Yesterday, the U.S. State Department leaked an upcoming pledge of $900 million to reconstruct Gaza and support the Palestinian Authority. No money will pass through Hamas but will be filtered through non-governmental organizations. I applaud this assistance but question the effectiveness of aid without negotiations and opening the borders.
Daniel Levy, a senior fellow at the Century Foundation and an Israeli citizen, wonders whether money will pass into Gaza at all:
“The next step is opening the border crossings, and that requires more than just signing a check.”
The irony, of course, is that the US is supplying aid to victims of US made weapons. The U.S. has been trading arms with Israel while donating to Palestinian reconstruction. In fact, the Obama administration has continued Bush’s pledge of $30 billion in military assistance to Israel over the next 10 years. There are no investigations into whether US weapons were used in the recent conflict to harm civilians. And given that the US refuses to speak to the governing power in Gaza, who, then, can be held accountable? And how?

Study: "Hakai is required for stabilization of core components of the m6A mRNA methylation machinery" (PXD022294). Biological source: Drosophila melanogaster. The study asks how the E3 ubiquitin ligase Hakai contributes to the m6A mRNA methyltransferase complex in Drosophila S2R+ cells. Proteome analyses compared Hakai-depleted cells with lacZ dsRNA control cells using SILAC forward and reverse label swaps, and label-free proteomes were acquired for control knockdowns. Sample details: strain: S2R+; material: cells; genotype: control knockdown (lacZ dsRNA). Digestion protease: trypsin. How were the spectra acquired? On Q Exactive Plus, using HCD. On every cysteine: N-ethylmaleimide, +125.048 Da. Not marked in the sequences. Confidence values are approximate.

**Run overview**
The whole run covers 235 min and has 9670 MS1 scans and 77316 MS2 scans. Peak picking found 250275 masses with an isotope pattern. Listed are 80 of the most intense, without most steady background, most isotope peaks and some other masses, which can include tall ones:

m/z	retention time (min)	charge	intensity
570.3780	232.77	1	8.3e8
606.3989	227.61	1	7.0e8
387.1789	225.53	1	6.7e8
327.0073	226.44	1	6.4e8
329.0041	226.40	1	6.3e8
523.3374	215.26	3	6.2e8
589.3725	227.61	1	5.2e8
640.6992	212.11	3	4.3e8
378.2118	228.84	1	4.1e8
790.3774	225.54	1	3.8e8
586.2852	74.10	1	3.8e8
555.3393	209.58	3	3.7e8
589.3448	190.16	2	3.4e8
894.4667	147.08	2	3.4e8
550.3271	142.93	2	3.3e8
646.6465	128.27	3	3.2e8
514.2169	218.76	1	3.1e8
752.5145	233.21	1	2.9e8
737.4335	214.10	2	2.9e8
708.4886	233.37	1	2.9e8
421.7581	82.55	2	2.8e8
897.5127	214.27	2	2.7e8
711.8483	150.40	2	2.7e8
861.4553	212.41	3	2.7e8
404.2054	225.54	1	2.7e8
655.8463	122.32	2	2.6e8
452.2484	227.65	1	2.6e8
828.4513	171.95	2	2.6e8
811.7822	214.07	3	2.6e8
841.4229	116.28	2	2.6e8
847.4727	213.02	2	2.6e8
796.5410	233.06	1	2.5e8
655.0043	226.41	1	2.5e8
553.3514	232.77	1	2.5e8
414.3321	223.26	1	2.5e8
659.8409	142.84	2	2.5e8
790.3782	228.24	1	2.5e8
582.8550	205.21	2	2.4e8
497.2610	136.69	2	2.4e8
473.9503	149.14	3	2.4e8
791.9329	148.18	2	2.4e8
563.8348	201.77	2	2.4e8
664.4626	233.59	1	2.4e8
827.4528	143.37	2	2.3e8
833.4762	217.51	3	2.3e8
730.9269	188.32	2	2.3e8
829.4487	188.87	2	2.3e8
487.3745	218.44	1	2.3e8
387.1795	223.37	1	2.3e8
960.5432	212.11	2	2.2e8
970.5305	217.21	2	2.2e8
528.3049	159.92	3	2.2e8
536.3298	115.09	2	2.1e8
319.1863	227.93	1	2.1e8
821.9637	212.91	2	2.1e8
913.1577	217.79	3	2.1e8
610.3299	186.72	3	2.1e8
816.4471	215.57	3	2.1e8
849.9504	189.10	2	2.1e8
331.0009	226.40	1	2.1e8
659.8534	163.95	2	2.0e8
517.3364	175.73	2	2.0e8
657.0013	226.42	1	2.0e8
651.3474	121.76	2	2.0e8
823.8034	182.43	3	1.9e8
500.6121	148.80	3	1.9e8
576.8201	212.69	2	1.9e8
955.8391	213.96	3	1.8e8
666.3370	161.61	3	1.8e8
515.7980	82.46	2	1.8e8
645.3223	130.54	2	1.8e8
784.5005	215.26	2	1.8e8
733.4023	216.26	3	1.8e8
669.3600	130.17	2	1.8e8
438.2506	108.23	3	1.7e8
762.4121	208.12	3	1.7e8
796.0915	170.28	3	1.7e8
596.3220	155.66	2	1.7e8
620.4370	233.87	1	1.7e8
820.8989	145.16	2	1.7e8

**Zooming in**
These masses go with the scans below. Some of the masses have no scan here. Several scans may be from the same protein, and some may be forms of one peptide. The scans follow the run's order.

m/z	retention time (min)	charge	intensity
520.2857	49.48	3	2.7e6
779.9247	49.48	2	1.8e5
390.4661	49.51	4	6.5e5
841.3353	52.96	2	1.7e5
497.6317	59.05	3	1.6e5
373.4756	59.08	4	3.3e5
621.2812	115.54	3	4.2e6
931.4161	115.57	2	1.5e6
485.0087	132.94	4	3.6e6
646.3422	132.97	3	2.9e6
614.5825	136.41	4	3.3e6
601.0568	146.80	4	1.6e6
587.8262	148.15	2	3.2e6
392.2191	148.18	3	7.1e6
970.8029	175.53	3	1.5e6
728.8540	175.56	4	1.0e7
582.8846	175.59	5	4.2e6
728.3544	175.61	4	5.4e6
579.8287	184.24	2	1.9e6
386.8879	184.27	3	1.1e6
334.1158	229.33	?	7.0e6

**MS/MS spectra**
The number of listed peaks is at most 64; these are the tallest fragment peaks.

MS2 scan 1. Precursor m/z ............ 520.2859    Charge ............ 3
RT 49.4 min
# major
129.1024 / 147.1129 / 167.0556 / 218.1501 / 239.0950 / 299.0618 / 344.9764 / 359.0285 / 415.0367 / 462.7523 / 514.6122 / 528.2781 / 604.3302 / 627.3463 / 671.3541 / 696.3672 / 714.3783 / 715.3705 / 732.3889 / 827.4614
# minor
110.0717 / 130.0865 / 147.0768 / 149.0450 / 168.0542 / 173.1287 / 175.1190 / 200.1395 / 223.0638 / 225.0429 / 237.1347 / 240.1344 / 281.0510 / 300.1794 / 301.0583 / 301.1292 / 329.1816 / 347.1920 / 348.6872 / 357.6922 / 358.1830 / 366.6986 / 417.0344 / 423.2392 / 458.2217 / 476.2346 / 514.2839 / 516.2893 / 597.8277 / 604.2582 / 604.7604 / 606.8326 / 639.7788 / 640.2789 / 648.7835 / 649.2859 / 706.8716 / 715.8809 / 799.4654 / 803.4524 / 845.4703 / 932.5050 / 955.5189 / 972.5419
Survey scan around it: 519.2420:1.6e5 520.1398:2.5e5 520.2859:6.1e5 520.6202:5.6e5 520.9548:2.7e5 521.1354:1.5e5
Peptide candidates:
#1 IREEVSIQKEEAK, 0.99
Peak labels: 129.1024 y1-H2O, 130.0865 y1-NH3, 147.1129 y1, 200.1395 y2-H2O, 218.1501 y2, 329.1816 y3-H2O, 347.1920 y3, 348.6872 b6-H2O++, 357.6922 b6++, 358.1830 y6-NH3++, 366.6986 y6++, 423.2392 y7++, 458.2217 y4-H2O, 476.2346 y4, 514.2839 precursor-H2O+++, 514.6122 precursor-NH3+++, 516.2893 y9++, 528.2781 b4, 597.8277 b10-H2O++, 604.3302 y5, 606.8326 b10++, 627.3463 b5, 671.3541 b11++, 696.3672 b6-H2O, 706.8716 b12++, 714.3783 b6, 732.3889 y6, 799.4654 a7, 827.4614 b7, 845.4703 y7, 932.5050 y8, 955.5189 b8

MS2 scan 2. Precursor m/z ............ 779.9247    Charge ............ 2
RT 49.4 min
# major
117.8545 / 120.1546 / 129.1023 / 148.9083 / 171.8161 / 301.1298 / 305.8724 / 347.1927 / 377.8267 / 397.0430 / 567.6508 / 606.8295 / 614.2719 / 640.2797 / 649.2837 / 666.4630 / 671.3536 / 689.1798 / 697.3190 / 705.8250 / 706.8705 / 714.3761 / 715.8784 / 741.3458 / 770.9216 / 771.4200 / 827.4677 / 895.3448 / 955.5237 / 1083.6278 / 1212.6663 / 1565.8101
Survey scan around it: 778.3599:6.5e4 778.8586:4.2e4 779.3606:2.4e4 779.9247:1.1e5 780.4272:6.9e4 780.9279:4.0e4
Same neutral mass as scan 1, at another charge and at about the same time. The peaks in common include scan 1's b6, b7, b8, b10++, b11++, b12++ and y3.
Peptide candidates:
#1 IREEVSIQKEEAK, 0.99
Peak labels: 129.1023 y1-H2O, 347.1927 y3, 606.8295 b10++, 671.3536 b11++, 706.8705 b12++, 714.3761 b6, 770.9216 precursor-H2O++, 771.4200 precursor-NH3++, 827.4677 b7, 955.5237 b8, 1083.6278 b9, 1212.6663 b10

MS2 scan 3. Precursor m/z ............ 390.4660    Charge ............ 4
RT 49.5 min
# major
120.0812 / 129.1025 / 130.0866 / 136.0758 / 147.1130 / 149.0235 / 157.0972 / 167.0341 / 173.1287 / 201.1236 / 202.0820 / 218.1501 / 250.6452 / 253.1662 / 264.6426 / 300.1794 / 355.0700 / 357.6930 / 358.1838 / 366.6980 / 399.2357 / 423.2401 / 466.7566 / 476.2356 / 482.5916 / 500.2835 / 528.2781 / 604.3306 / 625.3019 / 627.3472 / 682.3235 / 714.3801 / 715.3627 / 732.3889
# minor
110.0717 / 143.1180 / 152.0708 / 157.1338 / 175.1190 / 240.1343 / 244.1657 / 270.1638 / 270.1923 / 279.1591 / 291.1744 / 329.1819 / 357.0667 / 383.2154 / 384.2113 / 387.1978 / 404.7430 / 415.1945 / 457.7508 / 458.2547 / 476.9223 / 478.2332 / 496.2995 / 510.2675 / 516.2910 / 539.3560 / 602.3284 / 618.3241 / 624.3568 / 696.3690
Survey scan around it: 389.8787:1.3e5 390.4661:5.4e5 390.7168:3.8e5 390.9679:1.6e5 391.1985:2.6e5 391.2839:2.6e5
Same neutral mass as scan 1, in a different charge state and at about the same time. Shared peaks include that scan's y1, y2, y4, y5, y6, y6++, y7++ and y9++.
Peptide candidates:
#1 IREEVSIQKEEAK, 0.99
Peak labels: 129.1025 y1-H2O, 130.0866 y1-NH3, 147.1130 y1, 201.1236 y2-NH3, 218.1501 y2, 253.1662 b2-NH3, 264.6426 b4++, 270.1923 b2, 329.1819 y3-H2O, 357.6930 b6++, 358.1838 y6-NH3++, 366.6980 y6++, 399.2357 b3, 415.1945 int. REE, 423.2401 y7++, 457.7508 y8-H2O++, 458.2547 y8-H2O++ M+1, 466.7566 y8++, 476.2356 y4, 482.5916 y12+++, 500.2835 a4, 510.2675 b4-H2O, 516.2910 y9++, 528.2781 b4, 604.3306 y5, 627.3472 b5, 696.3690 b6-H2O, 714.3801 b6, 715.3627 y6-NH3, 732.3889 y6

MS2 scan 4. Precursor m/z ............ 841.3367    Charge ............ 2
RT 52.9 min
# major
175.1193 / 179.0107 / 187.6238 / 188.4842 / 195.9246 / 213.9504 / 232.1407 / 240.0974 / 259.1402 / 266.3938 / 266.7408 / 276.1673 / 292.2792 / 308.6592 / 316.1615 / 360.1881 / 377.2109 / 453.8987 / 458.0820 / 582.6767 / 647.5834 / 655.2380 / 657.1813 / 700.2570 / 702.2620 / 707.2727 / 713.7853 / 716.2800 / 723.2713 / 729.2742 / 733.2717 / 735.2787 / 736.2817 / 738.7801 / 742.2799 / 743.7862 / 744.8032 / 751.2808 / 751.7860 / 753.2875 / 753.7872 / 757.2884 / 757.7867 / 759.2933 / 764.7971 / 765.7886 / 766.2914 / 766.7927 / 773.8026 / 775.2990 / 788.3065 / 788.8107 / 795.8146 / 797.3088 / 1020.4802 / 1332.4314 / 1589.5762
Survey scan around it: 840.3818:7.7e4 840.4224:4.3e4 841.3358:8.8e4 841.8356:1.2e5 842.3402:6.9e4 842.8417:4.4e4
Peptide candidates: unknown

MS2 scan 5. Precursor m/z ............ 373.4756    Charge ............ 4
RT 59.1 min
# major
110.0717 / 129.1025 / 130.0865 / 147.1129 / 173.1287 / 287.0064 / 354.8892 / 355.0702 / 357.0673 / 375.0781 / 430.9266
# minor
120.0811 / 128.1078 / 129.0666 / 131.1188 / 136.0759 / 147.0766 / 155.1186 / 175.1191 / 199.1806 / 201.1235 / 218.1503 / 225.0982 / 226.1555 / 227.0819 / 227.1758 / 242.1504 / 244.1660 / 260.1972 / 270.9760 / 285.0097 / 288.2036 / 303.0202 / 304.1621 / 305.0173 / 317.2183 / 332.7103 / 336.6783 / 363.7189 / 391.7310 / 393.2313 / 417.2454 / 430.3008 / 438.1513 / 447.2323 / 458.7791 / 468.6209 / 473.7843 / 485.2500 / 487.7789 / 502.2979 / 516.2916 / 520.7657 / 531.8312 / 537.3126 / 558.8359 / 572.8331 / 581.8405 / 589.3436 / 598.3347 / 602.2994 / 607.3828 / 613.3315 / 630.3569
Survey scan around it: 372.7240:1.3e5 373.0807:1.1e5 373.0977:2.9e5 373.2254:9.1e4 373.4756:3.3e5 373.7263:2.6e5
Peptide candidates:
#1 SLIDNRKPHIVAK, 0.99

These structural obstacles to the $900 million pledge present a challenge for the Obama administration. Levy goes on to analyze this:
“There are structural flaws – not least, that Israelis and Palestinians cannot negotiate the core issues alone and need an outside broker and that Palestinian statehood cannot be incubated under Israeli occupation. The very structure of the peace process has become a disincentive for peace itself. There now exists an opportunity to do away with the illusion, even if the danger also exists that events may take a more violent, confrontational and bloody turn.
A different approach would require the US conducting back-to-back talks with the Israeli side and with a Palestinian (or Palestinian plus Arab states) interlocutor, in which one attempts to address the key legitimate needs and concerns of each party. It will be the role of the US and international partners to produce a proposal and implementation plan.”
That’s not to say that aid is not needed:
“Two separate Palestinian surveys have put the cost of the damage at just under $2bn.” – the BBC reports.
But maybe the problem’s too big for a check—no matter how large or generous-to fix. Nonetheless I am cautiously optimistic about this overture from the US and I hope the US follows up by pressing Israel to open up the borders so that aid can enter without hindrance.